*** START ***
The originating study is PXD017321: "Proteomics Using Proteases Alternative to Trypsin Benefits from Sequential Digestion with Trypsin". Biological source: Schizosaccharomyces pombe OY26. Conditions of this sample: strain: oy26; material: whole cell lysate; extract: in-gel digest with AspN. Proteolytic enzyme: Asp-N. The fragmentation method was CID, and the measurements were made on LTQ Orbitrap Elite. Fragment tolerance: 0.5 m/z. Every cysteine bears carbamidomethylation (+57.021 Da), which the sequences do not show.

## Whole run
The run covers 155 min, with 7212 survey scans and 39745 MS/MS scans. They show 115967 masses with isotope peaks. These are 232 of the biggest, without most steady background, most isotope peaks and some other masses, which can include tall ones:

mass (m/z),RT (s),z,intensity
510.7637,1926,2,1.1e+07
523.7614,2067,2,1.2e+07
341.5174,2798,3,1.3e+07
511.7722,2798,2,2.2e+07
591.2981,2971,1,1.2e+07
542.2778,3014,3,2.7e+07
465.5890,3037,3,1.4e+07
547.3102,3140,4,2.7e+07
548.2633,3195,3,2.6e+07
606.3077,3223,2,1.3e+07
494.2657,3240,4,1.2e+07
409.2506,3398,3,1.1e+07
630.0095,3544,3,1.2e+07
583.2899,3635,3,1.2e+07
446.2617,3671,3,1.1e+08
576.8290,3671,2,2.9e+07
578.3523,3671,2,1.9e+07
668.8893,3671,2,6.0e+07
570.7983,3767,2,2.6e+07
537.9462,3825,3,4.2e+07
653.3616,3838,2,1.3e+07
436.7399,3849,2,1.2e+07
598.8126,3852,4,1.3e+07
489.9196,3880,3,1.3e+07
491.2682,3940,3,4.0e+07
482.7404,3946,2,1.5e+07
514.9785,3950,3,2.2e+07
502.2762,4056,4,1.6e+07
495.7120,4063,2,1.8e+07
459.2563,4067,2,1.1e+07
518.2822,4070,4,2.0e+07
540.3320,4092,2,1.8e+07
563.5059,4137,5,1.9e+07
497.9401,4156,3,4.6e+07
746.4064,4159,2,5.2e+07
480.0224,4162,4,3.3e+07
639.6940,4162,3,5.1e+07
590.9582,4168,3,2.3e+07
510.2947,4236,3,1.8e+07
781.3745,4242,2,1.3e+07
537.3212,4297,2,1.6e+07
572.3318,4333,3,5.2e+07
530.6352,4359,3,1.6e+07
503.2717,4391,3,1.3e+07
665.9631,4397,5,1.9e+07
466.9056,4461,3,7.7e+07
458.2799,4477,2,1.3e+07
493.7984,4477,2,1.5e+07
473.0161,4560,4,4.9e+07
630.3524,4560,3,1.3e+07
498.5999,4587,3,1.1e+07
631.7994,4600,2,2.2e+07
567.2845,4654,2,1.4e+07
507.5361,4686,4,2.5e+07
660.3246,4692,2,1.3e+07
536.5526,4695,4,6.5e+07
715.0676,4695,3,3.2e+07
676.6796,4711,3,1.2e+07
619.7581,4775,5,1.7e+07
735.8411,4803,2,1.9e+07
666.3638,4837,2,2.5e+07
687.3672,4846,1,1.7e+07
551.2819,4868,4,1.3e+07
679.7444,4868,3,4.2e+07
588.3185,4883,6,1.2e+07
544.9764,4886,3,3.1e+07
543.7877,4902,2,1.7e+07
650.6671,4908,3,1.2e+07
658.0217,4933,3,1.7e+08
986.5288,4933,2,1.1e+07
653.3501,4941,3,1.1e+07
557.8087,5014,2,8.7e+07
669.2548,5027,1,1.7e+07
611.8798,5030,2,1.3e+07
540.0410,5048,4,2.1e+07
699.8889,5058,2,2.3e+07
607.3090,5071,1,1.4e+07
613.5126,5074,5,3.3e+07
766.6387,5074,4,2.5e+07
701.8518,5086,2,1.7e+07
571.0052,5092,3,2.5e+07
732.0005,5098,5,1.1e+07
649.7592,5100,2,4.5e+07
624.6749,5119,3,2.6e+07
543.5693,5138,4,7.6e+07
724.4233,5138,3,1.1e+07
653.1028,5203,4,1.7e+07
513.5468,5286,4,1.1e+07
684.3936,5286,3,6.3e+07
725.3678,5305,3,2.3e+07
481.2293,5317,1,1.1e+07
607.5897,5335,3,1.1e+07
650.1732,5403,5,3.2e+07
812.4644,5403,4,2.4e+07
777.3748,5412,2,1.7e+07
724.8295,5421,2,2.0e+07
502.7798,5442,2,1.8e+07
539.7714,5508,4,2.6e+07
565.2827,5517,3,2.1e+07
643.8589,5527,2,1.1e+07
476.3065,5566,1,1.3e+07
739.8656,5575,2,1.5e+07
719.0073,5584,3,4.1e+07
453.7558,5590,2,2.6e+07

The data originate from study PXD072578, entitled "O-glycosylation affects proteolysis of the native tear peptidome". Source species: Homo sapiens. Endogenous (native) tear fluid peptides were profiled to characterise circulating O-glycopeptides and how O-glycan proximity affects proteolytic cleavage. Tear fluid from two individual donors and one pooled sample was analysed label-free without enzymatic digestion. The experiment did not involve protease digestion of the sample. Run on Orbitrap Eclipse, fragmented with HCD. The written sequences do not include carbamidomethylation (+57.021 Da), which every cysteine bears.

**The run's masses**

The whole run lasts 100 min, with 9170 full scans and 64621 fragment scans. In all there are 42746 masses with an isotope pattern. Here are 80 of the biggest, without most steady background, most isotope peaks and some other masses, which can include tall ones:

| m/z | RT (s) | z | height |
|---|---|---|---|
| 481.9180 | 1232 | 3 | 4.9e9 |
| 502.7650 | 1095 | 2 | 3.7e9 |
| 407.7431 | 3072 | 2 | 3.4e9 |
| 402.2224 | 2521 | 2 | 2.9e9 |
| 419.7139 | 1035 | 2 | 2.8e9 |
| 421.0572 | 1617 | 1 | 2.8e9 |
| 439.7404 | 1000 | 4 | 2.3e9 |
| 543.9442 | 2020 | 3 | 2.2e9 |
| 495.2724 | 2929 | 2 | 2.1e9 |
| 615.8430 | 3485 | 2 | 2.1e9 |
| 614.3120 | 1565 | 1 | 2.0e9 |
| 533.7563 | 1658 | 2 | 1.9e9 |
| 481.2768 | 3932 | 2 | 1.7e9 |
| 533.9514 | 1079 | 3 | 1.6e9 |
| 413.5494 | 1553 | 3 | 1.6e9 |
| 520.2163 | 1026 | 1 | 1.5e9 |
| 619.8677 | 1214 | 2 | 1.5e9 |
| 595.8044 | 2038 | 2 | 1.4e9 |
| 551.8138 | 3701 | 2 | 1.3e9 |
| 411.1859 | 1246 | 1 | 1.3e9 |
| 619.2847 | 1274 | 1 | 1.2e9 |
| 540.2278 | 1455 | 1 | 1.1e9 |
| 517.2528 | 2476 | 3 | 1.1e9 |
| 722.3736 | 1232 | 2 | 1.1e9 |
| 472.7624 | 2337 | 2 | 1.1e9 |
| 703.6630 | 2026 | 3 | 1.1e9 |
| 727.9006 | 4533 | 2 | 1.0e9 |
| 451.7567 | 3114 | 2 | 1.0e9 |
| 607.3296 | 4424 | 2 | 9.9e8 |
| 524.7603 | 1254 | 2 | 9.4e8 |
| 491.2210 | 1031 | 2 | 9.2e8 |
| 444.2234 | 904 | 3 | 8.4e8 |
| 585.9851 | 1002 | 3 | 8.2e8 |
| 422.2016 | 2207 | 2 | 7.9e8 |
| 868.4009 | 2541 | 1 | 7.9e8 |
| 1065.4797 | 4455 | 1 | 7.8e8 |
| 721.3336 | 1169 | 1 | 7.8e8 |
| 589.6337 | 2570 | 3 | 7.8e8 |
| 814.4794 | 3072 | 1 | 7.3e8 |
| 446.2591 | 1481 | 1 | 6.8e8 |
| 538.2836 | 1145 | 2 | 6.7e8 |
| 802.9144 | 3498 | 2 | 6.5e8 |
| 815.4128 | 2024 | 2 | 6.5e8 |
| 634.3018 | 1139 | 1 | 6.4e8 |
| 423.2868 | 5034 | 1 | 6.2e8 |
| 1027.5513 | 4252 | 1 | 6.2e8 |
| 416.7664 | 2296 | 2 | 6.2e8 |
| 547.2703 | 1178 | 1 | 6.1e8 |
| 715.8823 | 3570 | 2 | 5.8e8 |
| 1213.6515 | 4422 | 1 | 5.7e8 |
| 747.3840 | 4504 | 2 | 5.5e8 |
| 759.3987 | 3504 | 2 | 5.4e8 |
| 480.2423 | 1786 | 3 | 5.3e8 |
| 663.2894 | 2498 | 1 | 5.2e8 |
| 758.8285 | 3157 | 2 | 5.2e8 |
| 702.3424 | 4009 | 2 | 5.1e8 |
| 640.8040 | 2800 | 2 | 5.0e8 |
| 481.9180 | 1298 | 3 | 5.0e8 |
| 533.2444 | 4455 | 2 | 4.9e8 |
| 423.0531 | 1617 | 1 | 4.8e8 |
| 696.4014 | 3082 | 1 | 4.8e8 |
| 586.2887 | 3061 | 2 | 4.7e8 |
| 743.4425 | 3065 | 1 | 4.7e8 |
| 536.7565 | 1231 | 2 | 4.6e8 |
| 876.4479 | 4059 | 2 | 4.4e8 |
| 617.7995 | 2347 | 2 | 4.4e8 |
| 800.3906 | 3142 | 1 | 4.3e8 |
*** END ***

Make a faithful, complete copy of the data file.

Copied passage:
The originating study is PXD017321: "Proteomics Using Proteases Alternative to Trypsin Benefits from Sequential Digestion with Trypsin". Biological source: Schizosaccharomyces pombe OY26. Conditions of this sample: strain: oy26; material: whole cell lysate; extract: in-gel digest with AspN. Proteolytic enzyme: Asp-N. The fragmentation method was CID, and the measurements were made on LTQ Orbitrap Elite. Fragment tolerance: 0.5 m/z. Every cysteine bears carbamidomethylation (+57.021 Da), which the sequences do not show.

## Whole run
The run covers 155 min, with 7212 survey scans and 39745 MS/MS scans. They show 115967 masses with isotope peaks. These are 232 of the biggest, without most steady background, most isotope peaks and some other masses, which can include tall ones:

mass (m/z),RT (s),z,intensity
510.7637,1926,2,1.1e+07
523.7614,2067,2,1.2e+07
341.5174,2798,3,1.3e+07
511.7722,2798,2,2.2e+07
591.2981,2971,1,1.2e+07
542.2778,3014,3,2.7e+07
465.5890,3037,3,1.4e+07
547.3102,3140,4,2.7e+07
548.2633,3195,3,2.6e+07
606.3077,3223,2,1.3e+07
494.2657,3240,4,1.2e+07
409.2506,3398,3,1.1e+07
630.0095,3544,3,1.2e+07
583.2899,3635,3,1.2e+07
446.2617,3671,3,1.1e+08
576.8290,3671,2,2.9e+07
578.3523,3671,2,1.9e+07
668.8893,3671,2,6.0e+07
570.7983,3767,2,2.6e+07
537.9462,3825,3,4.2e+07
653.3616,3838,2,1.3e+07
436.7399,3849,2,1.2e+07
598.8126,3852,4,1.3e+07
489.9196,3880,3,1.3e+07
491.2682,3940,3,4.0e+07
482.7404,3946,2,1.5e+07
514.9785,3950,3,2.2e+07
502.2762,4056,4,1.6e+07
495.7120,4063,2,1.8e+07
459.2563,4067,2,1.1e+07
518.2822,4070,4,2.0e+07
540.3320,4092,2,1.8e+07
563.5059,4137,5,1.9e+07
497.9401,4156,3,4.6e+07
746.4064,4159,2,5.2e+07
480.0224,4162,4,3.3e+07
639.6940,4162,3,5.1e+07
590.9582,4168,3,2.3e+07
510.2947,4236,3,1.8e+07
781.3745,4242,2,1.3e+07
537.3212,4297,2,1.6e+07
572.3318,4333,3,5.2e+07
530.6352,4359,3,1.6e+07
503.2717,4391,3,1.3e+07
665.9631,4397,5,1.9e+07
466.9056,4461,3,7.7e+07
458.2799,4477,2,1.3e+07
493.7984,4477,2,1.5e+07
473.0161,4560,4,4.9e+07
630.3524,4560,3,1.3e+07
498.5999,4587,3,1.1e+07
631.7994,4600,2,2.2e+07
567.2845,4654,2,1.4e+07
507.5361,4686,4,2.5e+07
660.3246,4692,2,1.3e+07
536.5526,4695,4,6.5e+07
715.0676,4695,3,3.2e+07
676.6796,4711,3,1.2e+07
619.7581,4775,5,1.7e+07
735.8411,4803,2,1.9e+07
666.3638,4837,2,2.5e+07
687.3672,4846,1,1.7e+07
551.2819,4868,4,1.3e+07
679.7444,4868,3,4.2e+07
588.3185,4883,6,1.2e+07
544.9764,4886,3,3.1e+07
543.7877,4902,2,1.7e+07
650.6671,4908,3,1.2e+07
658.0217,4933,3,1.7e+08
986.5288,4933,2,1.1e+07
653.3501,4941,3,1.1e+07
557.8087,5014,2,8.7e+07
669.2548,5027,1,1.7e+07
611.8798,5030,2,1.3e+07
540.0410,5048,4,2.1e+07
699.8889,5058,2,2.3e+07
607.3090,5071,1,1.4e+07
613.5126,5074,5,3.3e+07
766.6387,5074,4,2.5e+07
701.8518,5086,2,1.7e+07
571.0052,5092,3,2.5e+07
732.0005,5098,5,1.1e+07
649.7592,5100,2,4.5e+07
624.6749,5119,3,2.6e+07
543.5693,5138,4,7.6e+07
724.4233,5138,3,1.1e+07
653.1028,5203,4,1.7e+07
513.5468,5286,4,1.1e+07
684.3936,5286,3,6.3e+07
725.3678,5305,3,2.3e+07
481.2293,5317,1,1.1e+07
607.5897,5335,3,1.1e+07
650.1732,5403,5,3.2e+07
812.4644,5403,4,2.4e+07
777.3748,5412,2,1.7e+07
724.8295,5421,2,2.0e+07
502.7798,5442,2,1.8e+07
539.7714,5508,4,2.6e+07
565.2827,5517,3,2.1e+07
643.8589,5527,2,1.1e+07
476.3065,5566,1,1.3e+07
739.8656,5575,2,1.5e+07
719.0073,5584,3,4.1e+07
453.7558,5590,2,2.6e+07

The data originate from study PXD072578, entitled "O-glycosylation affects proteolysis of the native tear peptidome". Source species: Homo sapiens. Endogenous (native) tear fluid peptides were profiled to characterise circulating O-glycopeptides and how O-glycan proximity affects proteolytic cleavage. Tear fluid from two individual donors and one pooled sample was analysed label-free without enzymatic digestion. The experiment did not involve protease digestion of the sample. Run on Orbitrap Eclipse, fragmented with HCD. The written sequences do not include carbamidomethylation (+57.021 Da), which every cysteine bears.

**The run's masses**

The whole run lasts 100 min, with 9170 full scans and 64621 fragment scans. In all there are 42746 masses with an isotope pattern. Here are 80 of the biggest, without most steady background, most isotope peaks and some other masses, which can include tall ones:

| m/z | RT (s) | z | height |
|---|---|---|---|
| 481.9180 | 1232 | 3 | 4.9e9 |
| 502.7650 | 1095 | 2 | 3.7e9 |
| 407.7431 | 3072 | 2 | 3.4e9 |
| 402.2224 | 2521 | 2 | 2.9e9 |
| 419.7139 | 1035 | 2 | 2.8e9 |
| 421.0572 | 1617 | 1 | 2.8e9 |
| 439.7404 | 1000 | 4 | 2.3e9 |
| 543.9442 | 2020 | 3 | 2.2e9 |
| 495.2724 | 2929 | 2 | 2.1e9 |
| 615.8430 | 3485 | 2 | 2.1e9 |
| 614.3120 | 1565 | 1 | 2.0e9 |
| 533.7563 | 1658 | 2 | 1.9e9 |
| 481.2768 | 3932 | 2 | 1.7e9 |
| 533.9514 | 1079 | 3 | 1.6e9 |
| 413.5494 | 1553 | 3 | 1.6e9 |
| 520.2163 | 1026 | 1 | 1.5e9 |
| 619.8677 | 1214 | 2 | 1.5e9 |
| 595.8044 | 2038 | 2 | 1.4e9 |
| 551.8138 | 3701 | 2 | 1.3e9 |
| 411.1859 | 1246 | 1 | 1.3e9 |
| 619.2847 | 1274 | 1 | 1.2e9 |
| 540.2278 | 1455 | 1 | 1.1e9 |
| 517.2528 | 2476 | 3 | 1.1e9 |
| 722.3736 | 1232 | 2 | 1.1e9 |
| 472.7624 | 2337 | 2 | 1.1e9 |
| 703.6630 | 2026 | 3 | 1.1e9 |
| 727.9006 | 4533 | 2 | 1.0e9 |
| 451.7567 | 3114 | 2 | 1.0e9 |
| 607.3296 | 4424 | 2 | 9.9e8 |
| 524.7603 | 1254 | 2 | 9.4e8 |
| 491.2210 | 1031 | 2 | 9.2e8 |
| 444.2234 | 904 | 3 | 8.4e8 |
| 585.9851 | 1002 | 3 | 8.2e8 |
| 422.2016 | 2207 | 2 | 7.9e8 |
| 868.4009 | 2541 | 1 | 7.9e8 |
| 1065.4797 | 4455 | 1 | 7.8e8 |
| 721.3336 | 1169 | 1 | 7.8e8 |
| 589.6337 | 2570 | 3 | 7.8e8 |
| 814.4794 | 3072 | 1 | 7.3e8 |
| 446.2591 | 1481 | 1 | 6.8e8 |
| 538.2836 | 1145 | 2 | 6.7e8 |
| 802.9144 | 3498 | 2 | 6.5e8 |
| 815.4128 | 2024 | 2 | 6.5e8 |
| 634.3018 | 1139 | 1 | 6.4e8 |
| 423.2868 | 5034 | 1 | 6.2e8 |
| 1027.5513 | 4252 | 1 | 6.2e8 |
| 416.7664 | 2296 | 2 | 6.2e8 |
| 547.2703 | 1178 | 1 | 6.1e8 |
| 715.8823 | 3570 | 2 | 5.8e8 |
| 1213.6515 | 4422 | 1 | 5.7e8 |
| 747.3840 | 4504 | 2 | 5.5e8 |
| 759.3987 | 3504 | 2 | 5.4e8 |
| 480.2423 | 1786 | 3 | 5.3e8 |
| 663.2894 | 2498 | 1 | 5.2e8 |
| 758.8285 | 3157 | 2 | 5.2e8 |
| 702.3424 | 4009 | 2 | 5.1e8 |
| 640.8040 | 2800 | 2 | 5.0e8 |
| 481.9180 | 1298 | 3 | 5.0e8 |
| 533.2444 | 4455 | 2 | 4.9e8 |
| 423.0531 | 1617 | 1 | 4.8e8 |
| 696.4014 | 3082 | 1 | 4.8e8 |
| 586.2887 | 3061 | 2 | 4.7e8 |
| 743.4425 | 3065 | 1 | 4.7e8 |
| 536.7565 | 1231 | 2 | 4.6e8 |
| 876.4479 | 4059 | 2 | 4.4e8 |
| 617.7995 | 2347 | 2 | 4.4e8 |
| 800.3906 | 3142 | 1 | 4.3e8 |